By Zachary Stewart
Those looking for a true spectacle at NYMF can do no better than Ben, Virginia and Me: The Liberace Musical. Conceived and composed by Barbara Carole Sickmen, it's as campy and over-the-top as you would expect from a musical about Liberace, aided greatly by Sickmen's razzle-dazzle score and Lifetime movie dialogued penned by book writer Roger O. Hirson, best known for Broadway's Pippin.
Really, Sickmen and Hirson's musical tells 2.5 stories: There's the three-way business relationship between Liberace (the uncanny Samuel Floyd), mobster and Flamingo Hotel proprietor Ben Siegel (Eric Briarley), and his girlfriend Virginia Hill (Haley Hannah). Then there's our menacing narrator, the British gossip journalist Cassandra (Joel Blum performing critic John Simon as a Bond villain), who suggests Liberace's homosexuality in his column, prompting the pianist to sue him for libel. Squeezed in wherever it can fit and proving that suit erroneous is a subplot about Liberace's clandestine romance with Rock Hudson (the actor is not credited in the program and mostly appears in the shadows or with the back of his head facing the audience — no one upstages Liberace).
None of these stories get proper attention, resulting in a fun, Google-inducing, but ultimately unfocused show. "Too Much Is Never Enough," the musical's big production number about the creation of Liberace the showman, is great advice in snagging headlines and bookings; when editing a musical, it's deadly.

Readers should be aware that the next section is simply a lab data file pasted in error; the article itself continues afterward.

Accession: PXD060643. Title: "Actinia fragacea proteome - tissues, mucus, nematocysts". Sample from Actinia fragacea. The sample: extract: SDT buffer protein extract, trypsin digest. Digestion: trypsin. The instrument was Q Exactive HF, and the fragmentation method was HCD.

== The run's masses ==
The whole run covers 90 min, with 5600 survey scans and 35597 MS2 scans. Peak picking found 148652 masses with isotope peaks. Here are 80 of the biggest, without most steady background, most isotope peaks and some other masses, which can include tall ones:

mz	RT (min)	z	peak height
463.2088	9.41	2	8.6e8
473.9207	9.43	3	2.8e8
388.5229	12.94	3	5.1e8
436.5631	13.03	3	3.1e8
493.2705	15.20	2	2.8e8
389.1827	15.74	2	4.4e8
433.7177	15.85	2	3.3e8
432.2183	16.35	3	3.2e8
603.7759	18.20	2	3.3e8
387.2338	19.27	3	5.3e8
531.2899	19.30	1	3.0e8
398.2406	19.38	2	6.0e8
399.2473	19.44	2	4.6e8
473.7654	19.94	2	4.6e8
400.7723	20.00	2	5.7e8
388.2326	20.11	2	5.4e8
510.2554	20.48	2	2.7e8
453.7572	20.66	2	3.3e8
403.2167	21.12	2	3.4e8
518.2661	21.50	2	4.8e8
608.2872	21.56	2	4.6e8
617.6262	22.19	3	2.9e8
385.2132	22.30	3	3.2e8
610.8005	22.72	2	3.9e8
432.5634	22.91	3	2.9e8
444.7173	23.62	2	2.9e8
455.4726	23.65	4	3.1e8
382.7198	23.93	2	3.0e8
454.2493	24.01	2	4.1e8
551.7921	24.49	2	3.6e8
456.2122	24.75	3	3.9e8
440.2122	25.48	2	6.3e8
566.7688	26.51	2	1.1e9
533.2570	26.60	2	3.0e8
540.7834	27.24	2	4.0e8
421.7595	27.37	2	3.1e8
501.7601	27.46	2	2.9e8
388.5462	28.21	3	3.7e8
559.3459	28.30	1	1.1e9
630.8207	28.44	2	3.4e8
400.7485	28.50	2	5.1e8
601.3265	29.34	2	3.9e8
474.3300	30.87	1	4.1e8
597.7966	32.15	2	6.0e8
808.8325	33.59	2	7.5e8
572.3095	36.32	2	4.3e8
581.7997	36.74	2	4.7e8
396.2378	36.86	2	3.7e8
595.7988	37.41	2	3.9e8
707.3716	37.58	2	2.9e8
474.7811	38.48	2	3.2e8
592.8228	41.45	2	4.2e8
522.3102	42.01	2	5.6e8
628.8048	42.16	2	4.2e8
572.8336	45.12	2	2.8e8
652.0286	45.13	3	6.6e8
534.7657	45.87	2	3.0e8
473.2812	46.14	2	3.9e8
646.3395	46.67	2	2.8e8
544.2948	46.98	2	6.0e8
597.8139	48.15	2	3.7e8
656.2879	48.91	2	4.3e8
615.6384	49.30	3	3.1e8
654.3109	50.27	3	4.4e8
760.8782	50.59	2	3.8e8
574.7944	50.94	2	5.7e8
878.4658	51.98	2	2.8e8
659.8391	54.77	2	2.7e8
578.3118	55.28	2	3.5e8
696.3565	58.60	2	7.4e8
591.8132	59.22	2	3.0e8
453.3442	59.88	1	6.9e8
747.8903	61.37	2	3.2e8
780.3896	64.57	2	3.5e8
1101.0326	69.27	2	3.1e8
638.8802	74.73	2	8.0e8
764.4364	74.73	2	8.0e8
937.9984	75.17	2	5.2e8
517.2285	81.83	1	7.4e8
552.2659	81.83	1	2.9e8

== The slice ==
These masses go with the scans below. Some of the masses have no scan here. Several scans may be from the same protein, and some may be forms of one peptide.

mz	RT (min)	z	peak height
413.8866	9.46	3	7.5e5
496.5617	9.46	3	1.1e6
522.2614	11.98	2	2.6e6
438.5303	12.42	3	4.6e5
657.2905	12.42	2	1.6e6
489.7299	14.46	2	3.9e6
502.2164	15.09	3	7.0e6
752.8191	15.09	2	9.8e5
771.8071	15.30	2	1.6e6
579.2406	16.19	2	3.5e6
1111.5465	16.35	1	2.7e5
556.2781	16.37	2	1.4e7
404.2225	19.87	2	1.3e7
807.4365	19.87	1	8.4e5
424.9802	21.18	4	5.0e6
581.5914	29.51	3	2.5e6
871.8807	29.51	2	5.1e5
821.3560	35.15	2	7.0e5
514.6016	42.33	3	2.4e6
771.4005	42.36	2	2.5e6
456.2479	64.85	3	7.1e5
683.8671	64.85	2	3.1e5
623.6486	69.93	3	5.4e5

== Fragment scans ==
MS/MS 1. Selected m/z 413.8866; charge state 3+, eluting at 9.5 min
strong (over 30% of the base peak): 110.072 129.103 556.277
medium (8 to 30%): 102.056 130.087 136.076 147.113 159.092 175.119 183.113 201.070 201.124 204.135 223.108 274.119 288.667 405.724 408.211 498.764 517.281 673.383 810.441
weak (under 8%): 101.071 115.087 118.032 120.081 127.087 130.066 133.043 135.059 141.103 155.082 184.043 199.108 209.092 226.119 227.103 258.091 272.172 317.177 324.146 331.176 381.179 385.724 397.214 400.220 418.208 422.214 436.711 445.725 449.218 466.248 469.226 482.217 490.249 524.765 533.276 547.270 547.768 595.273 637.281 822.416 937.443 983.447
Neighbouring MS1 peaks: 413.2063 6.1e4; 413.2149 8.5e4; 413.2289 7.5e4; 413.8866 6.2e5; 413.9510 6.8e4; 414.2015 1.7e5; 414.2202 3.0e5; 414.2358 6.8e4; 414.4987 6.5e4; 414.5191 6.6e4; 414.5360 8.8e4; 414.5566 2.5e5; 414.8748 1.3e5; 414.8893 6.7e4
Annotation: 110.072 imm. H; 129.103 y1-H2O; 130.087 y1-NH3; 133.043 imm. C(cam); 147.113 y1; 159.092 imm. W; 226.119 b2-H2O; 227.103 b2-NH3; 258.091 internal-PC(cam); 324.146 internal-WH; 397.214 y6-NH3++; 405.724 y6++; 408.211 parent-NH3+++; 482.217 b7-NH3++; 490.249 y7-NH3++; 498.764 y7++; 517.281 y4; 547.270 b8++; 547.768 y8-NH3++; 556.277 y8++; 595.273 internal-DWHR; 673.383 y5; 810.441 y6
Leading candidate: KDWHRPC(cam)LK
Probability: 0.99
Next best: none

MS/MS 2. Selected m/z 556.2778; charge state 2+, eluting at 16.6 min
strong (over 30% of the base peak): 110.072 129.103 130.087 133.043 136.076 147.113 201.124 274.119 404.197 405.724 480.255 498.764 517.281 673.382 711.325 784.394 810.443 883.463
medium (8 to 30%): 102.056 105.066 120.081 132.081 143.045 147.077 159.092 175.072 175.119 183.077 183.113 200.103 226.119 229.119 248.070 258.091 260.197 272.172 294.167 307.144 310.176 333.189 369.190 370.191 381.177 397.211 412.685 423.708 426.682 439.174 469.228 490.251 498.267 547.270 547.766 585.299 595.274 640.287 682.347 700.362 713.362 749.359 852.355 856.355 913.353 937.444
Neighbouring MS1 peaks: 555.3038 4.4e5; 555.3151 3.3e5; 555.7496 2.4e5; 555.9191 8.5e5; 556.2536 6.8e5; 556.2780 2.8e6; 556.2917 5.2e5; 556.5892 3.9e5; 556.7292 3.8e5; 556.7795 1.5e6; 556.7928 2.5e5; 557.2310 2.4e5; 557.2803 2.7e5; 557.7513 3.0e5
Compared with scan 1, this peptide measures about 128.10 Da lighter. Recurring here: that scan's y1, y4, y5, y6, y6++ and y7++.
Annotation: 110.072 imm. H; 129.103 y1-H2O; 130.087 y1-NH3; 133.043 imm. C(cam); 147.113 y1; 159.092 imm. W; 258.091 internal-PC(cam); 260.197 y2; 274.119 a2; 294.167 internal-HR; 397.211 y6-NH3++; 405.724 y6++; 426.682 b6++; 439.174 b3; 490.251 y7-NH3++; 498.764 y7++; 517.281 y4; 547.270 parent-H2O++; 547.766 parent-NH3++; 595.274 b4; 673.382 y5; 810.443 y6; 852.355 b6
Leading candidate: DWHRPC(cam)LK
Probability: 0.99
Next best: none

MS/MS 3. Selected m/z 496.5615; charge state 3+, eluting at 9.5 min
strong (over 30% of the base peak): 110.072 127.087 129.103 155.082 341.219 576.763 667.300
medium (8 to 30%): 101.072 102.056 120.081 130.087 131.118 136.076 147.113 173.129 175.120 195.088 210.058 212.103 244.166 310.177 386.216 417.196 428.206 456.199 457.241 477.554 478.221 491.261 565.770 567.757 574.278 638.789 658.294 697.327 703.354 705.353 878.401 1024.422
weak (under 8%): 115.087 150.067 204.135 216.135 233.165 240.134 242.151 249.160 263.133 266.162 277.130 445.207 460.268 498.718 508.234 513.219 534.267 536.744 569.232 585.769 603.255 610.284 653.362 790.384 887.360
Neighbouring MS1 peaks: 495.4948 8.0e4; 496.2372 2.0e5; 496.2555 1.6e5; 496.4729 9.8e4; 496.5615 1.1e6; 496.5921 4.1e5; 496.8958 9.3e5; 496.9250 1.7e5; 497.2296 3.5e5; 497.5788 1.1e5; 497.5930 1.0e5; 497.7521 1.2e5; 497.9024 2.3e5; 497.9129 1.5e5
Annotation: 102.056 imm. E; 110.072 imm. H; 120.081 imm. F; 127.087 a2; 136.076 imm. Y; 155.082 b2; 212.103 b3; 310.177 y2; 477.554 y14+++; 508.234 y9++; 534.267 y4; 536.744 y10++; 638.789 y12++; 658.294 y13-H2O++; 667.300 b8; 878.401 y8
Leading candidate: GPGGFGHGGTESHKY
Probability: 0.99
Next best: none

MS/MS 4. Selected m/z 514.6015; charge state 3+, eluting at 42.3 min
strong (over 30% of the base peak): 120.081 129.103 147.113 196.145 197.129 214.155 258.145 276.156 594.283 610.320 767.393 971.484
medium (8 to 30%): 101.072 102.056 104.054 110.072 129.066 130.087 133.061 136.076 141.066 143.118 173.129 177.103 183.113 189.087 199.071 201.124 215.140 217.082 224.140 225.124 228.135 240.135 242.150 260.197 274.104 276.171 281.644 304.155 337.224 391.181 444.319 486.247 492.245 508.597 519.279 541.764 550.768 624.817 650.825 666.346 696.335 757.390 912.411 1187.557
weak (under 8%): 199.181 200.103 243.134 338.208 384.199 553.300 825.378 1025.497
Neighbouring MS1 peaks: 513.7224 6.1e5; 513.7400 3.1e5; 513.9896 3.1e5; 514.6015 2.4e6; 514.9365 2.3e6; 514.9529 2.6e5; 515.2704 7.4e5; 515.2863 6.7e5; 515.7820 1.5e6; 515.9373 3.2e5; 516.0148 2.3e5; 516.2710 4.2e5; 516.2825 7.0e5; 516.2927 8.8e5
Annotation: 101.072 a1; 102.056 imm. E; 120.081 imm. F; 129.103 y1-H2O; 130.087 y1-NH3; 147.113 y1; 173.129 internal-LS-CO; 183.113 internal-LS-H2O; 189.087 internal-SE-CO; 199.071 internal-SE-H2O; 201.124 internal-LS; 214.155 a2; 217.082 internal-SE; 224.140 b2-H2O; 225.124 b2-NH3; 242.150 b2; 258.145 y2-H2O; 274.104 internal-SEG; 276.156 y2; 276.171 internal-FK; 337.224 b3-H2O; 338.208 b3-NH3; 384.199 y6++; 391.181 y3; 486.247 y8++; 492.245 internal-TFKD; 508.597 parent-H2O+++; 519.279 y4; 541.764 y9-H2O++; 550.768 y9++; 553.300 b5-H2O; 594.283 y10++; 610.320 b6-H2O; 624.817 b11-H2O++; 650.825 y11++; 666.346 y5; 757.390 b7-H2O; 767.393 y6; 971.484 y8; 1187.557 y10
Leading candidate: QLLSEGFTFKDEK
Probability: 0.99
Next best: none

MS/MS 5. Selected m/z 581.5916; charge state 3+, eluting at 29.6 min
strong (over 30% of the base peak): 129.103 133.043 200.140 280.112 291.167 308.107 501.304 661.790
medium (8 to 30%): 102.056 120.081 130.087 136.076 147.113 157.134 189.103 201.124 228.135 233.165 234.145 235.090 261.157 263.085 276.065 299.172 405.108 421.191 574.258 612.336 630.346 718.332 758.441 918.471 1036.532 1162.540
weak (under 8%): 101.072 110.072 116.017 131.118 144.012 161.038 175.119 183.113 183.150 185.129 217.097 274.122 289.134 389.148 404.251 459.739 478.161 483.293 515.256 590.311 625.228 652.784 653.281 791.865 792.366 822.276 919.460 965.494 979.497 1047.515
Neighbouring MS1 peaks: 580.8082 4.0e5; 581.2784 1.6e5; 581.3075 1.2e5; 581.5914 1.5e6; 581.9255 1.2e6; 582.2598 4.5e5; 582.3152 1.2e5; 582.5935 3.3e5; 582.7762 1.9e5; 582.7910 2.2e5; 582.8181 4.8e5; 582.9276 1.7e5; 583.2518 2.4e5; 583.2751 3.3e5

Still, director-choreographer Paul Stancato (and co-choreographer Sidney Erik Wright) have staged a handsome production, full of flashy dance moves and even flashier costumes by Kurt Alger. Rarely does Liberace enter the stage wearing the same thing twice (the green paisley PJs were a particular favorite of mine). Everything is gorgeously sequined and coiffed, with only one major misstep: Liberace's second act wig is only slightly more plausible as human hair than the one worn by a British judge in the courtroom scene.
But in a musical as gleefully gay as this one, a busted wig adds to the fun. Take your best girlfriends and get ready for a laugh: This one's way more fun than Behind the Candelabra.
Freedom Riders: The Civil Rights Musical
By Kenji Fujishima
The second act of Freedom Riders: The Civil Rights Musical begins with a stirring gospel number, "Come Down to the River," that, as it crescendos to a passionately raucous climax, is brutally interrupted by a brick thrown through a church window. But for John Lewis (Anthony Chatmon II, whose dancing is as impressive as his falsetto), Diane Nash (Brynn Williams), and the rest of their Congress of Racial Equality (C.O.R.E.) brethren, it is — nay, can only be — a temporary setback in their larger fight against racial discrimination in the American South during the 1960s. Their resilience is subsequently exemplified by the way they gradually pick up their hymn again, their initial passion reemerging phoenix-like from the broken glass.